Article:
(1) by the original appointment Genesis 1:26;

(2) man at large - though fallen, sinful, feeble, dying;

(3) man, eminently in the person of the Lord Jesus, in whom human nature has received its chief exaltation. This is what is particularly in the eye of the apostle - and the language of the Psalm will accurately express this exaltation.

7. a little—not as Bengel, "a little time."

than the angels—Hebrew, "than God," "Elohim," that is, the abstract qualities of God, such as angels possess in an inferior form; namely, heavenly, spiritual, incorporeal natures. Man, in his original creation, was set next beneath them. So the man Jesus, though Lord of angels, when He emptied Himself of the externals of His Divinity (see on [2544]Php 2:6, 7), was in His human nature "a little lower than the angels"; though this is not the primary reference here, but man in general.

crownedst him with glory and honour—as the appointed kingly vicegerent of God over this earth (Ge 1:1-2:25).

and didst set him over the works of thy hands—omitted in some of the oldest manuscripts; but read by others and by oldest versions: so Ps 8:6, "Thou madest him to have dominion over the works of thy hands."

Thou madest him: ’ Hlattwsav, so diminished, as it supposed the subject to be in a higher condition before: this no man ever was, but the man Christ Jesus: see Philippians 2:7,8.

A little lower than the angels: bpacu ti, may refer to his condition, and to the duration of it. He was lower a little in his nature, being a man and servant; in his condition, suffering and dying; yet this was but for a little while, being about thirty-three years in the form of a servant, and three days in the grave, Ephesians 4:9: so he was lesser than the angels, in the Psalm styled Myh la God’s sons, Psalm 97:7, to whom he is here compared; though it be a truth he is lesser than God in the human nature.

Thou crownedst him with glory and honour; an allusion to the crowning of kings at their inauguration; so God visibly took him up to heaven, set him down on his right hand on his throne, and conferred on him the highest royal dignity, honour, and glory, though the Hebrews disesteemed him, Ephesians 1:20,21 4:9,10 Php 2:9.

And didst set him over the works of thy hands; his institution to his mediatory sovereignty and dominion, as the supreme Lord of all that God made in heaven and in earth, to order, rule, command, and dispose of them as he will, Psalm 8:6: compare Philippians 2:10,11.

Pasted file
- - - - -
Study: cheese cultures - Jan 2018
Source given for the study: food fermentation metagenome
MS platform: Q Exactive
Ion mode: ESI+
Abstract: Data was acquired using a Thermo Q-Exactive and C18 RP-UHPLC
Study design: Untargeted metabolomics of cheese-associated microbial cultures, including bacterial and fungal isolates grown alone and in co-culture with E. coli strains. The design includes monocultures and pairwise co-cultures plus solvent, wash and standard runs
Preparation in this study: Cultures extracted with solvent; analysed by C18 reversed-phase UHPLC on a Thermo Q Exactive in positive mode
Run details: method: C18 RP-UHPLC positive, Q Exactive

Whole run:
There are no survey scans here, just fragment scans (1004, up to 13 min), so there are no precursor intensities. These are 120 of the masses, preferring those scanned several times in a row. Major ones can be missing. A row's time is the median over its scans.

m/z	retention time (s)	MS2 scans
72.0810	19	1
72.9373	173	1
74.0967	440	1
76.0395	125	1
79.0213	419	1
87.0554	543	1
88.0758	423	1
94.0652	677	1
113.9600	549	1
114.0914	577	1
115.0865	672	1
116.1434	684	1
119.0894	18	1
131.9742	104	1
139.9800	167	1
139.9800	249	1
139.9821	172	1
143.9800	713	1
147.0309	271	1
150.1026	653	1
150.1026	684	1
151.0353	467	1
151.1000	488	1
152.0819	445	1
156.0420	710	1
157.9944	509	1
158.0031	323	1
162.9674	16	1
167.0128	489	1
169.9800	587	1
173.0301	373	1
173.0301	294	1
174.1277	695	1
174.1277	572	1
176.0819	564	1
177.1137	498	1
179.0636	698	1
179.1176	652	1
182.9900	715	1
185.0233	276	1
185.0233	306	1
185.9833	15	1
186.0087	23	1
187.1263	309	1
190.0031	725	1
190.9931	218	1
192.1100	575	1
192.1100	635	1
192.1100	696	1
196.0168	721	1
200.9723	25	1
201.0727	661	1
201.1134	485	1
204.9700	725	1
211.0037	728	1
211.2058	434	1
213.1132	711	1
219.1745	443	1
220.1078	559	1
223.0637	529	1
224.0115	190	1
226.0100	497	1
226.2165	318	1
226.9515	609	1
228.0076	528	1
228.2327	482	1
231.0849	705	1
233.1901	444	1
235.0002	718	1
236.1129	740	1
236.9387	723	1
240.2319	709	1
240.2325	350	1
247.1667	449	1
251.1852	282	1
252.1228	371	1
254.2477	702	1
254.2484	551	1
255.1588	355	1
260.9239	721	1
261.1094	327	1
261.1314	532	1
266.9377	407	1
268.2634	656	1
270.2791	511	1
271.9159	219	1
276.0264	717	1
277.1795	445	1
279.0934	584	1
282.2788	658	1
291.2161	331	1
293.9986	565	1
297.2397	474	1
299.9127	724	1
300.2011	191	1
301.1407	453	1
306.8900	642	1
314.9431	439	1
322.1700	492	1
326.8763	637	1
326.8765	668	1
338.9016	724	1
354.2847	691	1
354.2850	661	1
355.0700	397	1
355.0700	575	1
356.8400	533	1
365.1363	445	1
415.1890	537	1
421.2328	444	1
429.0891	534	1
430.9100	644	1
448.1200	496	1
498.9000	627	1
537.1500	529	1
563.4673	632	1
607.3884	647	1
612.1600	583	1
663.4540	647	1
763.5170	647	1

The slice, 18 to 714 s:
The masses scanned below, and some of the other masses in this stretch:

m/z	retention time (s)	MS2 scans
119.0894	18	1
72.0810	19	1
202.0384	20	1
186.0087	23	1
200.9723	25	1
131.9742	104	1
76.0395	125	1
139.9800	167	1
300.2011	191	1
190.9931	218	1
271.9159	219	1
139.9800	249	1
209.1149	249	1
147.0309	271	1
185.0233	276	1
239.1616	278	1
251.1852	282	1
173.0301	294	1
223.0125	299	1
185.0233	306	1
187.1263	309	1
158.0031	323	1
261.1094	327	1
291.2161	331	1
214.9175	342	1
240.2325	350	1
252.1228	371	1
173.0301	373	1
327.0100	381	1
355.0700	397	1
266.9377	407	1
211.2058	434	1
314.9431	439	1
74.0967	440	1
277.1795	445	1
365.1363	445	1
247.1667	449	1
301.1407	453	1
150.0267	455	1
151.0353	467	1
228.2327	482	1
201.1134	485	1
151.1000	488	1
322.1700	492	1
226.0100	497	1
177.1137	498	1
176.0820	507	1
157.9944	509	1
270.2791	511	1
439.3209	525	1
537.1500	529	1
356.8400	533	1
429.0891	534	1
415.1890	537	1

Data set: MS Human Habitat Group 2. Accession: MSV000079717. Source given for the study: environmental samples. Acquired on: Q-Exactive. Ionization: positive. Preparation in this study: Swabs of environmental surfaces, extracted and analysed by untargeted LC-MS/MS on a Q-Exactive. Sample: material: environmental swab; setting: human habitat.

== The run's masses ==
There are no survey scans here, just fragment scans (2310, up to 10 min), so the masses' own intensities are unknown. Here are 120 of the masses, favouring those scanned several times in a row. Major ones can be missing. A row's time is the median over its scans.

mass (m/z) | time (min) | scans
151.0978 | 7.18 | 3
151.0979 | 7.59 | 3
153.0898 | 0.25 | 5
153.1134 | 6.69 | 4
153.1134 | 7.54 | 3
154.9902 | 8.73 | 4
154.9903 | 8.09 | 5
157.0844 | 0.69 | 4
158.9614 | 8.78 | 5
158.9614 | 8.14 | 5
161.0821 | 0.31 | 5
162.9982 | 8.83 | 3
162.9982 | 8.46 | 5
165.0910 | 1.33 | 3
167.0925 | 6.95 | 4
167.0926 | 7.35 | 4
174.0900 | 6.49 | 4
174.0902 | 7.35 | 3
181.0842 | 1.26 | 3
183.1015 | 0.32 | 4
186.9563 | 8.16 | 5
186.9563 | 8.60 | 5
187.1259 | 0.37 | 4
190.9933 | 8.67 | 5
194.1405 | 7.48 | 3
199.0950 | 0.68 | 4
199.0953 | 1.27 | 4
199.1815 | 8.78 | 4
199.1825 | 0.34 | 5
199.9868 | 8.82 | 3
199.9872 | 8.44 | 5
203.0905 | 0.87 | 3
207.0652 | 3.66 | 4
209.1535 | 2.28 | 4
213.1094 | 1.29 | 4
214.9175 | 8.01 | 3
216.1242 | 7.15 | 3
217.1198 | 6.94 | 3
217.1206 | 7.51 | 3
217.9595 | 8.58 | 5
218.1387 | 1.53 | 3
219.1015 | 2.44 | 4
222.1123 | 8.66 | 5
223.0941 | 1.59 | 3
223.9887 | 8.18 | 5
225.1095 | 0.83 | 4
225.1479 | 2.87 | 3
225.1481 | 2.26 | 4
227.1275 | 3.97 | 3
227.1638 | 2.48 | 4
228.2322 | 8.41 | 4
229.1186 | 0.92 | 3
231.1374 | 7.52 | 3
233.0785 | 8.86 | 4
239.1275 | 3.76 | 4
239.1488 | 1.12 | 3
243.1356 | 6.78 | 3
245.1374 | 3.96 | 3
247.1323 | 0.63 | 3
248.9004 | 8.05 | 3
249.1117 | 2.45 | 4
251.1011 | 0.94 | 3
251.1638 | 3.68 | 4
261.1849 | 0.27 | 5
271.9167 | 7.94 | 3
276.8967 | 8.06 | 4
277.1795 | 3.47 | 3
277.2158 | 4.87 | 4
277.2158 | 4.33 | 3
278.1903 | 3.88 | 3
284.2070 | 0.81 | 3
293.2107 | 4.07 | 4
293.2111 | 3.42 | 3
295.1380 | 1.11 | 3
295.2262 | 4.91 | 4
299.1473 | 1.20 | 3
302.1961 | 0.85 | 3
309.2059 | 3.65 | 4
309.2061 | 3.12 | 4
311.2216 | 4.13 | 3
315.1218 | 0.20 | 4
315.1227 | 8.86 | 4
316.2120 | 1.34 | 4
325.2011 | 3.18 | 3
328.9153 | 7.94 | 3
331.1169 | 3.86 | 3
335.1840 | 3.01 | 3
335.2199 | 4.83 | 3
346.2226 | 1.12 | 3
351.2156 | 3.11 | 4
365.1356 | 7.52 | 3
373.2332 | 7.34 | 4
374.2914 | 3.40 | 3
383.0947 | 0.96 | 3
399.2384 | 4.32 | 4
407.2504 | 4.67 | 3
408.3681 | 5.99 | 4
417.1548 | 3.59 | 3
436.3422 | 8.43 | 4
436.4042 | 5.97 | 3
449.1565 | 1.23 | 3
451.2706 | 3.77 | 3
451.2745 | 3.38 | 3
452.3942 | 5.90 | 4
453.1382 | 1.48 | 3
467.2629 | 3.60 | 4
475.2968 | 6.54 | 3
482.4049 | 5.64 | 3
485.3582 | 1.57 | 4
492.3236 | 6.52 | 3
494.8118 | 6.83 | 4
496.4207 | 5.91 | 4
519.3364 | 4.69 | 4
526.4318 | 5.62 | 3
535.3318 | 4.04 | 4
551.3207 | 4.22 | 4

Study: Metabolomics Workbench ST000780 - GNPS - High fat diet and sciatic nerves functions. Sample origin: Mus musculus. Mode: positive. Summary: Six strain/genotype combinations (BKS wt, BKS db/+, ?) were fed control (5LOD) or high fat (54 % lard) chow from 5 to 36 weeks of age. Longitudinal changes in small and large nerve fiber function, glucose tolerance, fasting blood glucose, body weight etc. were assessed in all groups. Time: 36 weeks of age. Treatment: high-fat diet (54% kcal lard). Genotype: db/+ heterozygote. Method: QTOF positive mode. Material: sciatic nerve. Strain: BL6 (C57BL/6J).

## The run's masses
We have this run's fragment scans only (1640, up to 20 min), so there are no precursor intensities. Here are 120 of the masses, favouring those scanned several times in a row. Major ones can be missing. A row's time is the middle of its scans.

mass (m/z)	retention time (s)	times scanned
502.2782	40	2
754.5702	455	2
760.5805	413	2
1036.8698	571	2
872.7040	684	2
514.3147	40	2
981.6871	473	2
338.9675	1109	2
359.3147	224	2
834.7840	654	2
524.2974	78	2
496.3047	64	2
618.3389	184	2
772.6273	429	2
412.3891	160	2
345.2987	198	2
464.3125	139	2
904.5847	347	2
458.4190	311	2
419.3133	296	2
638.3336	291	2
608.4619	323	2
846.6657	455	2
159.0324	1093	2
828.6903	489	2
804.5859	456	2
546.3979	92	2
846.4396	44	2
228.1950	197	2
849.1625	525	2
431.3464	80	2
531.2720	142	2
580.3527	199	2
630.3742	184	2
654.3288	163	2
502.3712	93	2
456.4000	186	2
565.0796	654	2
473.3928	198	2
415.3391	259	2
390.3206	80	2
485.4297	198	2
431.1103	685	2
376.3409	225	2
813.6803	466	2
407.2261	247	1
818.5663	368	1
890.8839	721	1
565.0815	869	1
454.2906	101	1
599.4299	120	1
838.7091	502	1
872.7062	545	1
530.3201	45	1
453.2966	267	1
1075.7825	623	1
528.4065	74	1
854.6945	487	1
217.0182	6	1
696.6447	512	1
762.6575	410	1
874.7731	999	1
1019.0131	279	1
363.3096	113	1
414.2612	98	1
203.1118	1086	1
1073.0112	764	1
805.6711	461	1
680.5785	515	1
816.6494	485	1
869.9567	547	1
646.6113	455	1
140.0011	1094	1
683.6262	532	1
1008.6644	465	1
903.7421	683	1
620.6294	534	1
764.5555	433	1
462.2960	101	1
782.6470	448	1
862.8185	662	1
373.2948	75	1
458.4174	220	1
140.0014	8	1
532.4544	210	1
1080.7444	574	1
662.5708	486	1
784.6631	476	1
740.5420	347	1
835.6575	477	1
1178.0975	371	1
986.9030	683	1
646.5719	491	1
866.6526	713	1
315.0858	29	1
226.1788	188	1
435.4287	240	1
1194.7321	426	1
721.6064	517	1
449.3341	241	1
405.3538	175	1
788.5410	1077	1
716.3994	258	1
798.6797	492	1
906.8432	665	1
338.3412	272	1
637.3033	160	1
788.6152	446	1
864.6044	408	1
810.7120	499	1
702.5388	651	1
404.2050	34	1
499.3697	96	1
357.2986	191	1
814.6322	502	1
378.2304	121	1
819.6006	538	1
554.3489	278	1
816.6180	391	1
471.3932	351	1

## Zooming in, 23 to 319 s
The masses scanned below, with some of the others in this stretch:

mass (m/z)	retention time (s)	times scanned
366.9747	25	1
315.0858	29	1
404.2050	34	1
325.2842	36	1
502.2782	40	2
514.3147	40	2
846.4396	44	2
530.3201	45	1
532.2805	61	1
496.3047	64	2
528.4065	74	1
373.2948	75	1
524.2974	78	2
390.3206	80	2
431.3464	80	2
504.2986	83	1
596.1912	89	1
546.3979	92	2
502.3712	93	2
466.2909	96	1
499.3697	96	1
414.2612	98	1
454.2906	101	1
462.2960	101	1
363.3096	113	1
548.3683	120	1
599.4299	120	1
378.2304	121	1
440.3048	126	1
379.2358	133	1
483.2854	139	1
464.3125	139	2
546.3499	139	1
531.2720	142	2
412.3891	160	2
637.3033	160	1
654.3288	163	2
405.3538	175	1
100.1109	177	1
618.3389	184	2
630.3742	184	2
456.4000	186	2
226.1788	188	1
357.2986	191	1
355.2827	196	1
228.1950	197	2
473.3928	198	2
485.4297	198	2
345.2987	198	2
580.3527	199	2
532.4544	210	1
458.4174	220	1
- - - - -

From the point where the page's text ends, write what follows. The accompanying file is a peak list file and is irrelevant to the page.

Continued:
Thou madest him a little lower than the angels,.... In the Hebrew text it is, "than Elohim", which some render, "than God"; but it is rightly rendered by the apostle, "than angels"; and so the Targum, Jarchi, Aben Ezra, Kimchi, and Ben Melech, interpret it. Christ was made a little lower than the angels, through the assumption of the human nature, which is inferior to angels, especially the corporeal part of it, and in this Kimchi makes the lessening to be; and more especially as that was assumed by Christ, with the infirmities of it; and by reason of the straits and indigencies he was brought into in it; besides, he was in it made under the law, which was given by angels, and to some parts of which they are not subject; and sometimes he stood in need of the ministry and support of angels, and had it; particularly he was made lower than they, when he was deprived of the gracious presence of God, and in the time of his sufferings and death; and which seem chiefly to be respected, as appears from Hebrews 2:9 and the word "little" may not so much intend the degree of his humiliation, as the duration of it; for it may be rendered, "a little while"; in which sense it is used in Acts 5:34 as the Hebrew word is in Psalm 37:10 and so may respect the time of his suffering death; and at most the time from his incarnation to his resurrection; for he could not continue long in this low estate, which is matter of joy to us; he could not be held by the cords of death, but must rise, and be exalted above angels, as he is: and he was made so low by God, Jehovah the Father, whose name is excellent in all the earth, Psalm 8:1 he preordained him to this low estate; he prepared a body for him, and had a very great hand in his sufferings and death; though neither of these were contrary to his will:

thou crownest him with glory and honour; with that glory he had with the Father before the world was, and which followed upon his sufferings and death; for through them he entered into it, and upon his resurrection had it, and he is ascended on high, where he has the honour to sit at the right hand of God, which none of the angels have; and therefore is now above them, though once for a while below them, and they are now subject to him:

and didst set him over the works of thy hands: over angels, principalities, and powers; over the kings of the earth, and all the inhabitants of it, and all things in it, and made him higher than the heavens, and gave him a name above every name.

Thou {i} madest him a little lower than the angels; thou crownedst him with {k} glory and honour, and didst set him over the works of thy hands:

(i) This is the first honour of the citizens of the world to come, that they are beside the angels.

(k) For they will be greatly honoured when they partake of the kingdom. He speaks of the thing that will be, as though it were already, because it is so certain.

Hebrews 2:7. Ἠλάττωσας αὐτὸν βραχύ τι παρʼ ἀγγέλους] Thus the LXX. translate the Hebrew ותְּחַסְרֵהוּ מְעַט מֵאֱלֹהִים. The sense of the Hebrew is: “Thou hast made Him only a little lower than God, hast made Him only a little less than God.” The βραχύ τι is consequently in the original a note of degree, and the whole former member ἠλάττωσαςἀγγέλους contains in the original the same thought as the immediately following δόξῃ καὶ τιμῇ ἐστεφάνωσας αὐτόν. The author, however, takes the βραχύ τι of the LXX. in the temporal sense: “for a short time” (comp. Hebrews 2:9), and finds in the second member an opposition to the first, in such wise that in the application he refers the statement of the first clause to the humiliation of Christ, that of the second to the exaltation of Christ.